Don’t Lose Sight Of Sector Exposures Within Factor Indices

Broadly speaking, stocks within the same sector are often exposed to similar risk factors.  Investors with large energy sector exposures have certainly been reminded of this over the last six months.  This is precisely why segregating the U.S. equity universe by sector has been so appealing to investors over the years.  Over the last 16 years, the average annual return differential between the best and worst performing sector has been nearly 40%.

At their core, factor-based equity portfolios are nothing more than groups of securities that share common characteristic(s).  For example, the S&P 500 Pure Value Index includes members of the S&P 500 with the most attractive valuations as measured by earnings per share, book value to price value ratio and sales to price ratio.

Putting these two observations together – stocks within a factor portfolio and stocks within a sector sharing risk factors – it should be no surprise that pure factor portfolios can have sector concentrations that differ substantially from market-cap weighted benchmarks.

Within our U.S. Factor Defensive Equity strategy, we consider five factors: momentum, value, dividend growth, low volatility and small-cap.  The table below presents the current sector weights for five S&P indices that represent these factors.  Along with the sector exposures, we calculate a “Sector Diversification Score” for each of the factors as well as the overall S&P 500.  A Sector Diversification Score of 0 would indicate 100% exposure to a single sector while a Sector Diversification Score of 100 would indicate equal exposure to each of the nine sectors.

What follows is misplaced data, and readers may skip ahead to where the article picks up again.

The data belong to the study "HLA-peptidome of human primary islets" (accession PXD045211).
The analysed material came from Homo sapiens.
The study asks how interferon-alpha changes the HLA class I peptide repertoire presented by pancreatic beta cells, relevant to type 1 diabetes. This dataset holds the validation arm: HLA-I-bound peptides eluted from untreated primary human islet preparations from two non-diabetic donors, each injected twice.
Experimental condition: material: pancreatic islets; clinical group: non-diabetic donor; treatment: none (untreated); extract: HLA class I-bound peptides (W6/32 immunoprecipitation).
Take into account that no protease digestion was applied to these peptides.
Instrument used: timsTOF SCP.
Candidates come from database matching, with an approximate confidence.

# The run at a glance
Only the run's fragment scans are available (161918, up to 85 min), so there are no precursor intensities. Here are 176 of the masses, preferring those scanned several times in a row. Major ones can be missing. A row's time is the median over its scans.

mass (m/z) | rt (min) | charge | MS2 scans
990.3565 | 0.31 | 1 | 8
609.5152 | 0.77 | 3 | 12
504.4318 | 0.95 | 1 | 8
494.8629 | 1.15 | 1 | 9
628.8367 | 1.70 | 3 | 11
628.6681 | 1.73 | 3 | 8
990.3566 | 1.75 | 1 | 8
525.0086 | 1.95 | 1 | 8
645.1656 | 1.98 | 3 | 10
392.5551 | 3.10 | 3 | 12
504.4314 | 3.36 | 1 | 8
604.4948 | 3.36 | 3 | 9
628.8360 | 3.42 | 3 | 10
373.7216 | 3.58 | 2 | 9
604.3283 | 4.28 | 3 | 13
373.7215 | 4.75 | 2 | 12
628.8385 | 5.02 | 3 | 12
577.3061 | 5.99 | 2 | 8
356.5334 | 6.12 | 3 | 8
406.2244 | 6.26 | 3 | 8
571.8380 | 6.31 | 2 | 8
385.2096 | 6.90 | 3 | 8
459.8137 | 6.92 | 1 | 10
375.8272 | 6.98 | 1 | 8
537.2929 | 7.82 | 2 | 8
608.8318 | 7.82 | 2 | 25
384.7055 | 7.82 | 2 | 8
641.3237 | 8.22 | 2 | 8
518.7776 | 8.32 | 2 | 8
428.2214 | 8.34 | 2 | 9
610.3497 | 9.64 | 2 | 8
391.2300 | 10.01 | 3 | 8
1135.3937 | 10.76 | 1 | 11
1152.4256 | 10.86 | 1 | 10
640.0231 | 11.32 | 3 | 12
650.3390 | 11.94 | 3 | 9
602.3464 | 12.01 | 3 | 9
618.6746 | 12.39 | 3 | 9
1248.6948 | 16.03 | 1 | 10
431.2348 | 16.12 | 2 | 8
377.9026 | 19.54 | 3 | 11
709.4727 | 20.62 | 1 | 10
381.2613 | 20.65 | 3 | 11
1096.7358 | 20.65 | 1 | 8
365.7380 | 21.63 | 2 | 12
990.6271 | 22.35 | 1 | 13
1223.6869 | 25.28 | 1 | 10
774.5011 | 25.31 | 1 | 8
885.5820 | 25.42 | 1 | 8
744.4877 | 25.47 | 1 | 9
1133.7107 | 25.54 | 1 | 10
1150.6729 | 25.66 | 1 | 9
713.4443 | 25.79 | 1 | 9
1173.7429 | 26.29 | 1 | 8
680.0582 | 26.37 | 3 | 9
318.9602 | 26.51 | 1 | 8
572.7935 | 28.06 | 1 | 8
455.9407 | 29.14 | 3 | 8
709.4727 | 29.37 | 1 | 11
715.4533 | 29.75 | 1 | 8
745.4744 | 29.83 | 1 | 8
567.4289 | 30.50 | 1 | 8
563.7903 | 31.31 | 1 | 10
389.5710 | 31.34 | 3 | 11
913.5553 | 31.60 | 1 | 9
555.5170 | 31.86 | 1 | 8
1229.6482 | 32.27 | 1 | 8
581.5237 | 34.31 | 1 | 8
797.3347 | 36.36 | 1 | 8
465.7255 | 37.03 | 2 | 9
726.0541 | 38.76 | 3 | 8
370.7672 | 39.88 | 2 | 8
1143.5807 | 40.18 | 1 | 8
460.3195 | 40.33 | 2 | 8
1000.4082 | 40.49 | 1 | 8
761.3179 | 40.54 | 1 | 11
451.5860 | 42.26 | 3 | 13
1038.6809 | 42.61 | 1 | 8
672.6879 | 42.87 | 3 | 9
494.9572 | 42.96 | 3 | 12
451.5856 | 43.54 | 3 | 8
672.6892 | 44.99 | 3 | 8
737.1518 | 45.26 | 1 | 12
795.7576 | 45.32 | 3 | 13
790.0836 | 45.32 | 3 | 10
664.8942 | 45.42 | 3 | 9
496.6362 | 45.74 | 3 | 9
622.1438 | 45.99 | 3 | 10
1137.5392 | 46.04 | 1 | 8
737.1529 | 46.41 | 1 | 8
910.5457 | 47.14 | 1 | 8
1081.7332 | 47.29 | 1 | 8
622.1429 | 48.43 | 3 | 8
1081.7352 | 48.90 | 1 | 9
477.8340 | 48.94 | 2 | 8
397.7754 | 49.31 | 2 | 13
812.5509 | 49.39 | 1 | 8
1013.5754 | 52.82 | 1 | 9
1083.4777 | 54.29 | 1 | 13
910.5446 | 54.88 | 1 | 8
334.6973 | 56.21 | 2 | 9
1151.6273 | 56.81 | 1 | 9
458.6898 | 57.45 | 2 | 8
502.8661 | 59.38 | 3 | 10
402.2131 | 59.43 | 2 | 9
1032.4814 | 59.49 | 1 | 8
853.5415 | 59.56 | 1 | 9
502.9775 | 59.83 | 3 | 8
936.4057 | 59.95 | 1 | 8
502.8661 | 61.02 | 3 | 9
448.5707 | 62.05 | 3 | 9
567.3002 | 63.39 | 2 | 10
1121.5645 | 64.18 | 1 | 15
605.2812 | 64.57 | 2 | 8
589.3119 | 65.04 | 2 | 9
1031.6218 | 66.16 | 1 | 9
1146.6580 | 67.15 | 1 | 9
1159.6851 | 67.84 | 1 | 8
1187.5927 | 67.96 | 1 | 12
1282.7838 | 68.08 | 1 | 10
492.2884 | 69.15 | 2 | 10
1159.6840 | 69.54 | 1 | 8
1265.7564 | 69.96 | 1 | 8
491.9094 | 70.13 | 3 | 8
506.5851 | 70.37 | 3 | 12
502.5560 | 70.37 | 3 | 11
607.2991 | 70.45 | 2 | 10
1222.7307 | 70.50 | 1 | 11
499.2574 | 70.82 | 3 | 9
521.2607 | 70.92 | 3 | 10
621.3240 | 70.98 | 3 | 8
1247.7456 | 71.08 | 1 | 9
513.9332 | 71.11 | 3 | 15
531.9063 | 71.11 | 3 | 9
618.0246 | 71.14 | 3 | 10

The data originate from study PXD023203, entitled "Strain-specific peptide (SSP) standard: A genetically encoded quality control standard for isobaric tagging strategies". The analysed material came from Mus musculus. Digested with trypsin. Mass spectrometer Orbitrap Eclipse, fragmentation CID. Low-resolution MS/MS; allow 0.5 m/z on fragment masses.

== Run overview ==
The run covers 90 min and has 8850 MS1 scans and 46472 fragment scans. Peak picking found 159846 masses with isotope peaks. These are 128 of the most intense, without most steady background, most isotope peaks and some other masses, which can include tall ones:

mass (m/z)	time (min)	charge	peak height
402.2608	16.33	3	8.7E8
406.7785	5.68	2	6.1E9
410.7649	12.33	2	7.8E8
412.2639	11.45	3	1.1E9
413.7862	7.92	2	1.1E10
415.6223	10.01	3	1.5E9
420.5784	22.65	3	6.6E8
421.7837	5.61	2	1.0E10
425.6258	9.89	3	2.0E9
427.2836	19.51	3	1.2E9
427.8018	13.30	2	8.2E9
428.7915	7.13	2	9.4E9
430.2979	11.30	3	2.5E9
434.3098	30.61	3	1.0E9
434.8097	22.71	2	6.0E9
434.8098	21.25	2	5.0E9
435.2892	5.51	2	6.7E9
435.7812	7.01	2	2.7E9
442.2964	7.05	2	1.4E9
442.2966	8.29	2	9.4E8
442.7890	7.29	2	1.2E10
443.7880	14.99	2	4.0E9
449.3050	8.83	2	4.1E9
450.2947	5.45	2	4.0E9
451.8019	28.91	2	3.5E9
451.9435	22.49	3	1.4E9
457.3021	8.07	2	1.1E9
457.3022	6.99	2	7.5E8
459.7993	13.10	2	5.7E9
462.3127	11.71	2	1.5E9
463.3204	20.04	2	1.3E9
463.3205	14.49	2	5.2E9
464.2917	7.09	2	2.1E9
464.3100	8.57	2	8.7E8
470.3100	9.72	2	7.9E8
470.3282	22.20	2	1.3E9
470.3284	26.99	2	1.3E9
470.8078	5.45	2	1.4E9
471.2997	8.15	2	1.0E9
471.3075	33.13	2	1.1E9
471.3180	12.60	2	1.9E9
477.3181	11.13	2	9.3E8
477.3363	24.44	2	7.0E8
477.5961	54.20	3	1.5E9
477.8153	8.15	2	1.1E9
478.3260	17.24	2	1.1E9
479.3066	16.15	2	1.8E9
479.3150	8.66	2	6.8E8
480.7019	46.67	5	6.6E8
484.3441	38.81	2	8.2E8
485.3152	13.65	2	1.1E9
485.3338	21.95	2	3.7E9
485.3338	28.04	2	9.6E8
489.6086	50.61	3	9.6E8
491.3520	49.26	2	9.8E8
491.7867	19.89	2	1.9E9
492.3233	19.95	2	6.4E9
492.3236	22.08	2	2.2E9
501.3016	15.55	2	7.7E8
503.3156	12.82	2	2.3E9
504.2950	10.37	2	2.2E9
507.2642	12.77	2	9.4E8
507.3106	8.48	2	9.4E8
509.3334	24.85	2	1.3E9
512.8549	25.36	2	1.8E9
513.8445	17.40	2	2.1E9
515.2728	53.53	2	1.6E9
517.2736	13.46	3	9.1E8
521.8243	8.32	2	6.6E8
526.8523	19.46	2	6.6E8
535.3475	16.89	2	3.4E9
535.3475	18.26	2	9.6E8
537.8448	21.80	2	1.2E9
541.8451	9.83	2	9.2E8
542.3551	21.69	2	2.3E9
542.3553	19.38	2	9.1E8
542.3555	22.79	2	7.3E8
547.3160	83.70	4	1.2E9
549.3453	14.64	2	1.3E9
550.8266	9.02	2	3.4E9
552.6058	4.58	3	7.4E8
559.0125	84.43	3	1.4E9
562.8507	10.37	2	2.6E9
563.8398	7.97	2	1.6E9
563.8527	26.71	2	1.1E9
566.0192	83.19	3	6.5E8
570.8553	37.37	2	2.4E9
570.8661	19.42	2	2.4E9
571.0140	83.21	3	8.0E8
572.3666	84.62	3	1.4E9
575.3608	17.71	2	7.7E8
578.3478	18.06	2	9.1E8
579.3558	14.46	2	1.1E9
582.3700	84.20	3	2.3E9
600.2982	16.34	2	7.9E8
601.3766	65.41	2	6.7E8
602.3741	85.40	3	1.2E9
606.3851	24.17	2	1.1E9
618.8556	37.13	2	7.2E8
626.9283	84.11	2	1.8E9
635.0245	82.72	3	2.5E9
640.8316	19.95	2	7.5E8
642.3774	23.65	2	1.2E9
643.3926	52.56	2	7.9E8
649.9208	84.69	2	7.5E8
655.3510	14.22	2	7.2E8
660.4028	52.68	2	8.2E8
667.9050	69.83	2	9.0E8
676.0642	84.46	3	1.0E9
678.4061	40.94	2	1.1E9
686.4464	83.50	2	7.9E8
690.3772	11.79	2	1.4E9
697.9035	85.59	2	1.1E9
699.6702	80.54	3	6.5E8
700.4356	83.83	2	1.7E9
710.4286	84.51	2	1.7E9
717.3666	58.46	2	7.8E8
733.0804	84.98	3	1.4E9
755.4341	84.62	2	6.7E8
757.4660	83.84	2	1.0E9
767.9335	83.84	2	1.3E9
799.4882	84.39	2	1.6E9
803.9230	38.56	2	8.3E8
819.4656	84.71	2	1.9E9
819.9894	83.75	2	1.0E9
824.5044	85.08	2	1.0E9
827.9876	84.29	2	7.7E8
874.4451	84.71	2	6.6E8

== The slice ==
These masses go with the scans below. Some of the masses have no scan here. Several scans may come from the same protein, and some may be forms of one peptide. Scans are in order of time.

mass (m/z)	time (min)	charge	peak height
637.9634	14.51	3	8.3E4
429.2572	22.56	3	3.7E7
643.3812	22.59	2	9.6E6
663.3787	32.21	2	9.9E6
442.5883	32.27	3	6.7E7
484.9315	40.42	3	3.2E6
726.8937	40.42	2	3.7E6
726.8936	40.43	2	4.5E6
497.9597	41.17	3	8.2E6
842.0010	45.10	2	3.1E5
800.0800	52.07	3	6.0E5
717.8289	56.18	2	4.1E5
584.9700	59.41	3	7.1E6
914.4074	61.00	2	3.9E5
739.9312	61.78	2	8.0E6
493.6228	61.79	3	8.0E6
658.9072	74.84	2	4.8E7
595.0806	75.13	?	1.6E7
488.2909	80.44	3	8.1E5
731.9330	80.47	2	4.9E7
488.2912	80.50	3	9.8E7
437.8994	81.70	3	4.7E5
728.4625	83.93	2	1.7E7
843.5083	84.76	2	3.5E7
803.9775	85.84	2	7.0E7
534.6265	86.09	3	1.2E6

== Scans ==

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Four of the five factor indices tilt significantly – greater than 10 percentage points – away from the individual sector weights of the S&P 500.  This should not be worrying in the least bit.  If a portfolio looks exactly like a market-cap benchmark, then we surely can’t expect it to do any better than a market-cap weighted benchmark in helping an investor achieve investment goals.

However, it does highlight the need to keep an eye on sector exposures as factor products are incorporated into investor portfolios.

Our U.S. Factor Defensive Equity strategy holds all five of the factors discussed in inverse proportion to their volatility.  The weights in our portfolio as of 1/31/15 are shown below.

Dividend Growth Low Volatility Momentum Small-Cap Value
22% 24% 19% 19% 16%

By building a diversified factor portfolio we are able to increase sector diversification relative to the broad market.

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One final point to keep in mind is that by definition factor-based portfolios and indices will rebalance more often than a market-cap weighted benchmark as the characteristics of the stocks in the overall universe change.  Naturally, these rebalances mean that the sector allocations will change over time.  The velocity of these changes will vary on a factor-by-factor basis.  More frequent changes will be seen in factors that have a price component, including value and momentum.

The posts on this blog are opinions, not advice. Please read our disclaimers.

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